Some sponsor companies, to be charitable, have inflated views of their own abilities to adhere to well-established clinical data standards across geographies, departments, time zones and therapeutic areas. Since sponsors won't embrace those optional guidelines to the letter, can they get their minds around an entirely new encyclopedia of different recommendations for a completely different industry?

For his part, Mitchel sounds convinced that EHRs could take considerable work off the shoulders of clinical site personnel. As a result, the pharmaceutical industry will be obliged to adjust its research tools and processes to support EHR systems. “It will go much faster than EDC,” he predicts, suggesting a 3-5 year adoption time line.

Anticipating that, Target Health has developed a new piece of software to pass data between research and hospital systems. It works independently of Target's EDC system and should be able to connect to any standards-based EHR program. To test his conduit, Mitchel has been working closely with a small EHR firm in Israel, Life On Key.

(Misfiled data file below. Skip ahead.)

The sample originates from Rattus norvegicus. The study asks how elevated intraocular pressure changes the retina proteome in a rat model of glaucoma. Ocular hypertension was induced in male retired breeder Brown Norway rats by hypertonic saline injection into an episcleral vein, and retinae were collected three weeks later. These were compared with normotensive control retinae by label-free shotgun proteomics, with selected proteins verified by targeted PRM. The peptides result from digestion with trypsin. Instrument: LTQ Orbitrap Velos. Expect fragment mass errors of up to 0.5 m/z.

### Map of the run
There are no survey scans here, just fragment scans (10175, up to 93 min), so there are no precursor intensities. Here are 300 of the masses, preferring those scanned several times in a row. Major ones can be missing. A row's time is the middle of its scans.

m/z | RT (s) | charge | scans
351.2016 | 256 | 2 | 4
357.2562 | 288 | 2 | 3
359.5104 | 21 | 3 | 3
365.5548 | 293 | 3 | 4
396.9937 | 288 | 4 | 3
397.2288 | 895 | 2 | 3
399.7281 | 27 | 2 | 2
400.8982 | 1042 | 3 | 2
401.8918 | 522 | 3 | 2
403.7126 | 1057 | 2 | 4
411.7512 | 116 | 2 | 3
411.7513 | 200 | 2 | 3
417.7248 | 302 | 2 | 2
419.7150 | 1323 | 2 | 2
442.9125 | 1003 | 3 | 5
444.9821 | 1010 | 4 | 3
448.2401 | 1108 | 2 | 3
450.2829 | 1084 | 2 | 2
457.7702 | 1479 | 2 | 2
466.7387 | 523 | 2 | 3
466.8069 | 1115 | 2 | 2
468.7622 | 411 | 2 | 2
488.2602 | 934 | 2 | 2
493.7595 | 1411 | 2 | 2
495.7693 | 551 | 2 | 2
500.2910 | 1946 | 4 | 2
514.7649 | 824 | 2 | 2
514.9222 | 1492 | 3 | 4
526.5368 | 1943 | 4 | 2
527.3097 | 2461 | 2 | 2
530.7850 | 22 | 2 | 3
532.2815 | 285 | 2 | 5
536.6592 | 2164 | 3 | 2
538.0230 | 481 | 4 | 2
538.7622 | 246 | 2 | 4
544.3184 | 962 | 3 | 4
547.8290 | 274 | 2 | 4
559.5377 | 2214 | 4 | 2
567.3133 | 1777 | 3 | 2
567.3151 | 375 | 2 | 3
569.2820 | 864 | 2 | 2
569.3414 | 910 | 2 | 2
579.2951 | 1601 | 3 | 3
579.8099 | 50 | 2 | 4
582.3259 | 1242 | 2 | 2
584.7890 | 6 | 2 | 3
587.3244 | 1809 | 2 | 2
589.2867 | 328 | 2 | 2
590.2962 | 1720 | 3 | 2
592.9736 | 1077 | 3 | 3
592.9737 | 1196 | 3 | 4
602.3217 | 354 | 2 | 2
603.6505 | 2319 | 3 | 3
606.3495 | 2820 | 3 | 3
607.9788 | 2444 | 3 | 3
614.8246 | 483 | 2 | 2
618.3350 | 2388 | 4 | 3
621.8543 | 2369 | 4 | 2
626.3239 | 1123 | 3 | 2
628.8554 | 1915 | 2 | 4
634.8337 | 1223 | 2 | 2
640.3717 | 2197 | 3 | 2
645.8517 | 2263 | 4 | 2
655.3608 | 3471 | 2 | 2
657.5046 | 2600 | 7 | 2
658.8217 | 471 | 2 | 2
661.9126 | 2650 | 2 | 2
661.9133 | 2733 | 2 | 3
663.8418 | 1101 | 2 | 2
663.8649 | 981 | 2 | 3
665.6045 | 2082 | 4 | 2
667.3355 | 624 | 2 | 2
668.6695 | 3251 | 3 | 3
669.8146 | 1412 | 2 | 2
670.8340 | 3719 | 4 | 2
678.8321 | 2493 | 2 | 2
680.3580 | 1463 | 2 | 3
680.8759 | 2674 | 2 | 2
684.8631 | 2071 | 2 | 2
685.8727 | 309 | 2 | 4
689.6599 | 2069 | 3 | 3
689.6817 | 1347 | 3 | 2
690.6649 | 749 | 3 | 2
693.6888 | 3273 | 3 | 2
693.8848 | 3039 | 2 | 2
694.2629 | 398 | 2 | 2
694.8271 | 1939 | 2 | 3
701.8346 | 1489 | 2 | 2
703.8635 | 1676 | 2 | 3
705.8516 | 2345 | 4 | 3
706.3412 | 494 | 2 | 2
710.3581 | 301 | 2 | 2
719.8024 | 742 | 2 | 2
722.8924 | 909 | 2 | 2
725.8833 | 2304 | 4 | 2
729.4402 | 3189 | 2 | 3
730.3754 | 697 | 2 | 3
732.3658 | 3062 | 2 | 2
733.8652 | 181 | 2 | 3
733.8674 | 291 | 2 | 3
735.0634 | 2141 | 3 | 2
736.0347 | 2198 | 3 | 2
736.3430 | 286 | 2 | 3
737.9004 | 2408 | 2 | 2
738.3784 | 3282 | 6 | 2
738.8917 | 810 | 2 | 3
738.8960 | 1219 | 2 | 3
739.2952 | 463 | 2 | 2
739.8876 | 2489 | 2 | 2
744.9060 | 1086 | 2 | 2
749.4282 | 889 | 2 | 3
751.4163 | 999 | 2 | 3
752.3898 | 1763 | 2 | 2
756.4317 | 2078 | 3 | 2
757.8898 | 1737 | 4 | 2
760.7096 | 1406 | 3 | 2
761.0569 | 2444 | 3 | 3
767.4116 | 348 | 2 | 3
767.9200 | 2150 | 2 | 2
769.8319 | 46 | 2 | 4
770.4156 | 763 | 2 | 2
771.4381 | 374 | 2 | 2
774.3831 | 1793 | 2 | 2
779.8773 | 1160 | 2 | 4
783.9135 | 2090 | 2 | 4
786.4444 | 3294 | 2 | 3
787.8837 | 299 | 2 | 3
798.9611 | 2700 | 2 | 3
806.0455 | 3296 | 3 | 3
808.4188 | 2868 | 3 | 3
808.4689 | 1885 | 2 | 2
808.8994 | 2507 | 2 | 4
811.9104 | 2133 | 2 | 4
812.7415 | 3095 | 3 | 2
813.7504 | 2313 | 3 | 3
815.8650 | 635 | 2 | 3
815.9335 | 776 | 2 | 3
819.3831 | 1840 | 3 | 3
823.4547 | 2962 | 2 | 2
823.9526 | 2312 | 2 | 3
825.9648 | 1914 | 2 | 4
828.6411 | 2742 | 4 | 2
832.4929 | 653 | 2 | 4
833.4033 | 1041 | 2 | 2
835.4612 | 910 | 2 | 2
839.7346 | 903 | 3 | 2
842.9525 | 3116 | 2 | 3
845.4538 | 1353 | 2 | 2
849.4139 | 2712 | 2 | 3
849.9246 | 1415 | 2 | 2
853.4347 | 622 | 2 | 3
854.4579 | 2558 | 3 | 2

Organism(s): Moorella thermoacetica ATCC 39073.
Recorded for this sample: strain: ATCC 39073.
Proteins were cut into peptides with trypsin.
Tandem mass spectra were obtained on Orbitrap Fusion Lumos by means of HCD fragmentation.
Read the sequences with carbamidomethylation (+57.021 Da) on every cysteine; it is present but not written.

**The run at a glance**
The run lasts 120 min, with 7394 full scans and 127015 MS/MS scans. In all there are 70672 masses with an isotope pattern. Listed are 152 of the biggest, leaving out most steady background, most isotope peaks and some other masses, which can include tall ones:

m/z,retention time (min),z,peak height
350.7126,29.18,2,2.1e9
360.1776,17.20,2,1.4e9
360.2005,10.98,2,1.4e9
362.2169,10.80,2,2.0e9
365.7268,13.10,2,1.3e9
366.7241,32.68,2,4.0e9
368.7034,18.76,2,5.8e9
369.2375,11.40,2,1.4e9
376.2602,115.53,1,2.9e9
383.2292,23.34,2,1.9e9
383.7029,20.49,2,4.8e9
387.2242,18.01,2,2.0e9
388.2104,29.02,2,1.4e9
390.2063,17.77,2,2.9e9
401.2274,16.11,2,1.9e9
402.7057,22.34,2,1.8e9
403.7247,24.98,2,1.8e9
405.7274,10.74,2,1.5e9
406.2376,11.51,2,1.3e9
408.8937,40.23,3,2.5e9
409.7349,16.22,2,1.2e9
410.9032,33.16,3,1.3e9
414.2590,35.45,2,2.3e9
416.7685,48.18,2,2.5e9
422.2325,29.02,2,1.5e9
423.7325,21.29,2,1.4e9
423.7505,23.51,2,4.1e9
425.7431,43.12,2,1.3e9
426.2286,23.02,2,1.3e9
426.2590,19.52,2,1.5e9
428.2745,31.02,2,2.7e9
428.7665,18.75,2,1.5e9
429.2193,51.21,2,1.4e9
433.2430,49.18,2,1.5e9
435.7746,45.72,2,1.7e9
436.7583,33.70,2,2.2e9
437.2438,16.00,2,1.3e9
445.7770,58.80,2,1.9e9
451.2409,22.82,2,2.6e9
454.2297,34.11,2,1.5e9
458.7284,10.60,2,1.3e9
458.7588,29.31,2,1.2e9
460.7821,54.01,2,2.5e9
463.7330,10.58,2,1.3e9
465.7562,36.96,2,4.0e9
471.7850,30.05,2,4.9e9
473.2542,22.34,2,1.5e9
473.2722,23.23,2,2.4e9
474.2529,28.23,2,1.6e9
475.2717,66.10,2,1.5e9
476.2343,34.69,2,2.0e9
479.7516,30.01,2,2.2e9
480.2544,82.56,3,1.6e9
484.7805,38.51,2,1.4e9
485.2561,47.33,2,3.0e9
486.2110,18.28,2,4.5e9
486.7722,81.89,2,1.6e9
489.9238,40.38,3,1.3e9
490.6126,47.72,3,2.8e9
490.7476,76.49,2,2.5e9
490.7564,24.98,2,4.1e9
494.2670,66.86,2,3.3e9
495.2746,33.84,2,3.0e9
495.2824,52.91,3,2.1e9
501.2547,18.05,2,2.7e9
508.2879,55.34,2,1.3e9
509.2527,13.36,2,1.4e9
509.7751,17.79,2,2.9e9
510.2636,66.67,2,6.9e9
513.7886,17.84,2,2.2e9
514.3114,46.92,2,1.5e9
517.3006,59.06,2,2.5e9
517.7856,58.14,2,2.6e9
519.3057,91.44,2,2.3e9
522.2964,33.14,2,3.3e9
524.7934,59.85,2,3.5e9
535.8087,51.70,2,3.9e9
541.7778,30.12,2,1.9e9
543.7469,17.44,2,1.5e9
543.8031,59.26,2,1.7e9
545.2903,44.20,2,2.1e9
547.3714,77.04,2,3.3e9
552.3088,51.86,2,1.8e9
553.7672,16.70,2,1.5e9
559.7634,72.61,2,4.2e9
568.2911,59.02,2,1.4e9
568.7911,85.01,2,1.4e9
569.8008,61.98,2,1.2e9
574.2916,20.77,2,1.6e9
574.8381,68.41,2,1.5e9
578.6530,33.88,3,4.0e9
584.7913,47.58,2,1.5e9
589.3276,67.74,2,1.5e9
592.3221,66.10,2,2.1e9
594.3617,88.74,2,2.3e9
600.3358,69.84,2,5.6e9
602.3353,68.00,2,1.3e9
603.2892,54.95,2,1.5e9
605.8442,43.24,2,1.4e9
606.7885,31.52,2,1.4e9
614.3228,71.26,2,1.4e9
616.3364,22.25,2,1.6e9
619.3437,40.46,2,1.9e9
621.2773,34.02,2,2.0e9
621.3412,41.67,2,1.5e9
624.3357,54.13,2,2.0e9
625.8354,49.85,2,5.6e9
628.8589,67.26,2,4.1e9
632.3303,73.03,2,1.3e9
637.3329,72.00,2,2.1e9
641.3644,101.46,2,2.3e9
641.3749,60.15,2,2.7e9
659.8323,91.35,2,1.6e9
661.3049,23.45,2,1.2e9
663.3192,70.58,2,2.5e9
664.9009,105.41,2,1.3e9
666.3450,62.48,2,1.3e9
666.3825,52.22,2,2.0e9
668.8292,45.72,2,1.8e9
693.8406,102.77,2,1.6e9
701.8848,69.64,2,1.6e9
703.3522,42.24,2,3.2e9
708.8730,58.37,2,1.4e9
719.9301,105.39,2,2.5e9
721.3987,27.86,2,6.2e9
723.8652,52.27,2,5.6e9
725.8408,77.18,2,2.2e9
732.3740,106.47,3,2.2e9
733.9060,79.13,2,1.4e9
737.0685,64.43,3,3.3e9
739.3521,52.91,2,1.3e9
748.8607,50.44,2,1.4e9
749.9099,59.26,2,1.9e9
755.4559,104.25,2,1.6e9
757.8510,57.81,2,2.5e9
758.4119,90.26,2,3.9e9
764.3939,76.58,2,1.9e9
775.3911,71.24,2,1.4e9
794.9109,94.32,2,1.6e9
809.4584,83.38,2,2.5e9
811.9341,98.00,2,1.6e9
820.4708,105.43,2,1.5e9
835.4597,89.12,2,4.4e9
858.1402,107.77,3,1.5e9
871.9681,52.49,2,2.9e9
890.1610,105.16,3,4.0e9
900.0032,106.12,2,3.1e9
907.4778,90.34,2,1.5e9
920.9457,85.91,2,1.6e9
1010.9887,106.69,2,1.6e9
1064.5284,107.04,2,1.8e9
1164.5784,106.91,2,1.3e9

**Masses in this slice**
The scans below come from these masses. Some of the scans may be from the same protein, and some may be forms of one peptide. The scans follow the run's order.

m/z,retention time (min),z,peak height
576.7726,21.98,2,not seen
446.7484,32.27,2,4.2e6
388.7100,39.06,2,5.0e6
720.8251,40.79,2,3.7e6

A Smaller Spec?

Mitchel is well aware that there is debate about how clinical trial research systems will be connected to physician office and hospital systems. Some people believe the hooking up of EHR and EDC systems is just around the corner. Others counter that EHR-EDC integration will never happen routinely.

Mitchel says neither the clinical trial world nor the hospital-physician systems need to be overhauled. Rather, he says, it’s just necessary to transport a bit of data between the two realms. “It is not a technical issue,” says Mitchel. “It’s work flow. Most clinical trial data have nothing to do with clinical practice. Our solution is to just give them a PDF file that has to do with the clinical trial.”

What about a trial in which 100 clinical sites have 100 different EHR systems? That, after all, is what the real world will look like. He says his EDC-EHR linkage tool could handle that.

Paperless Projects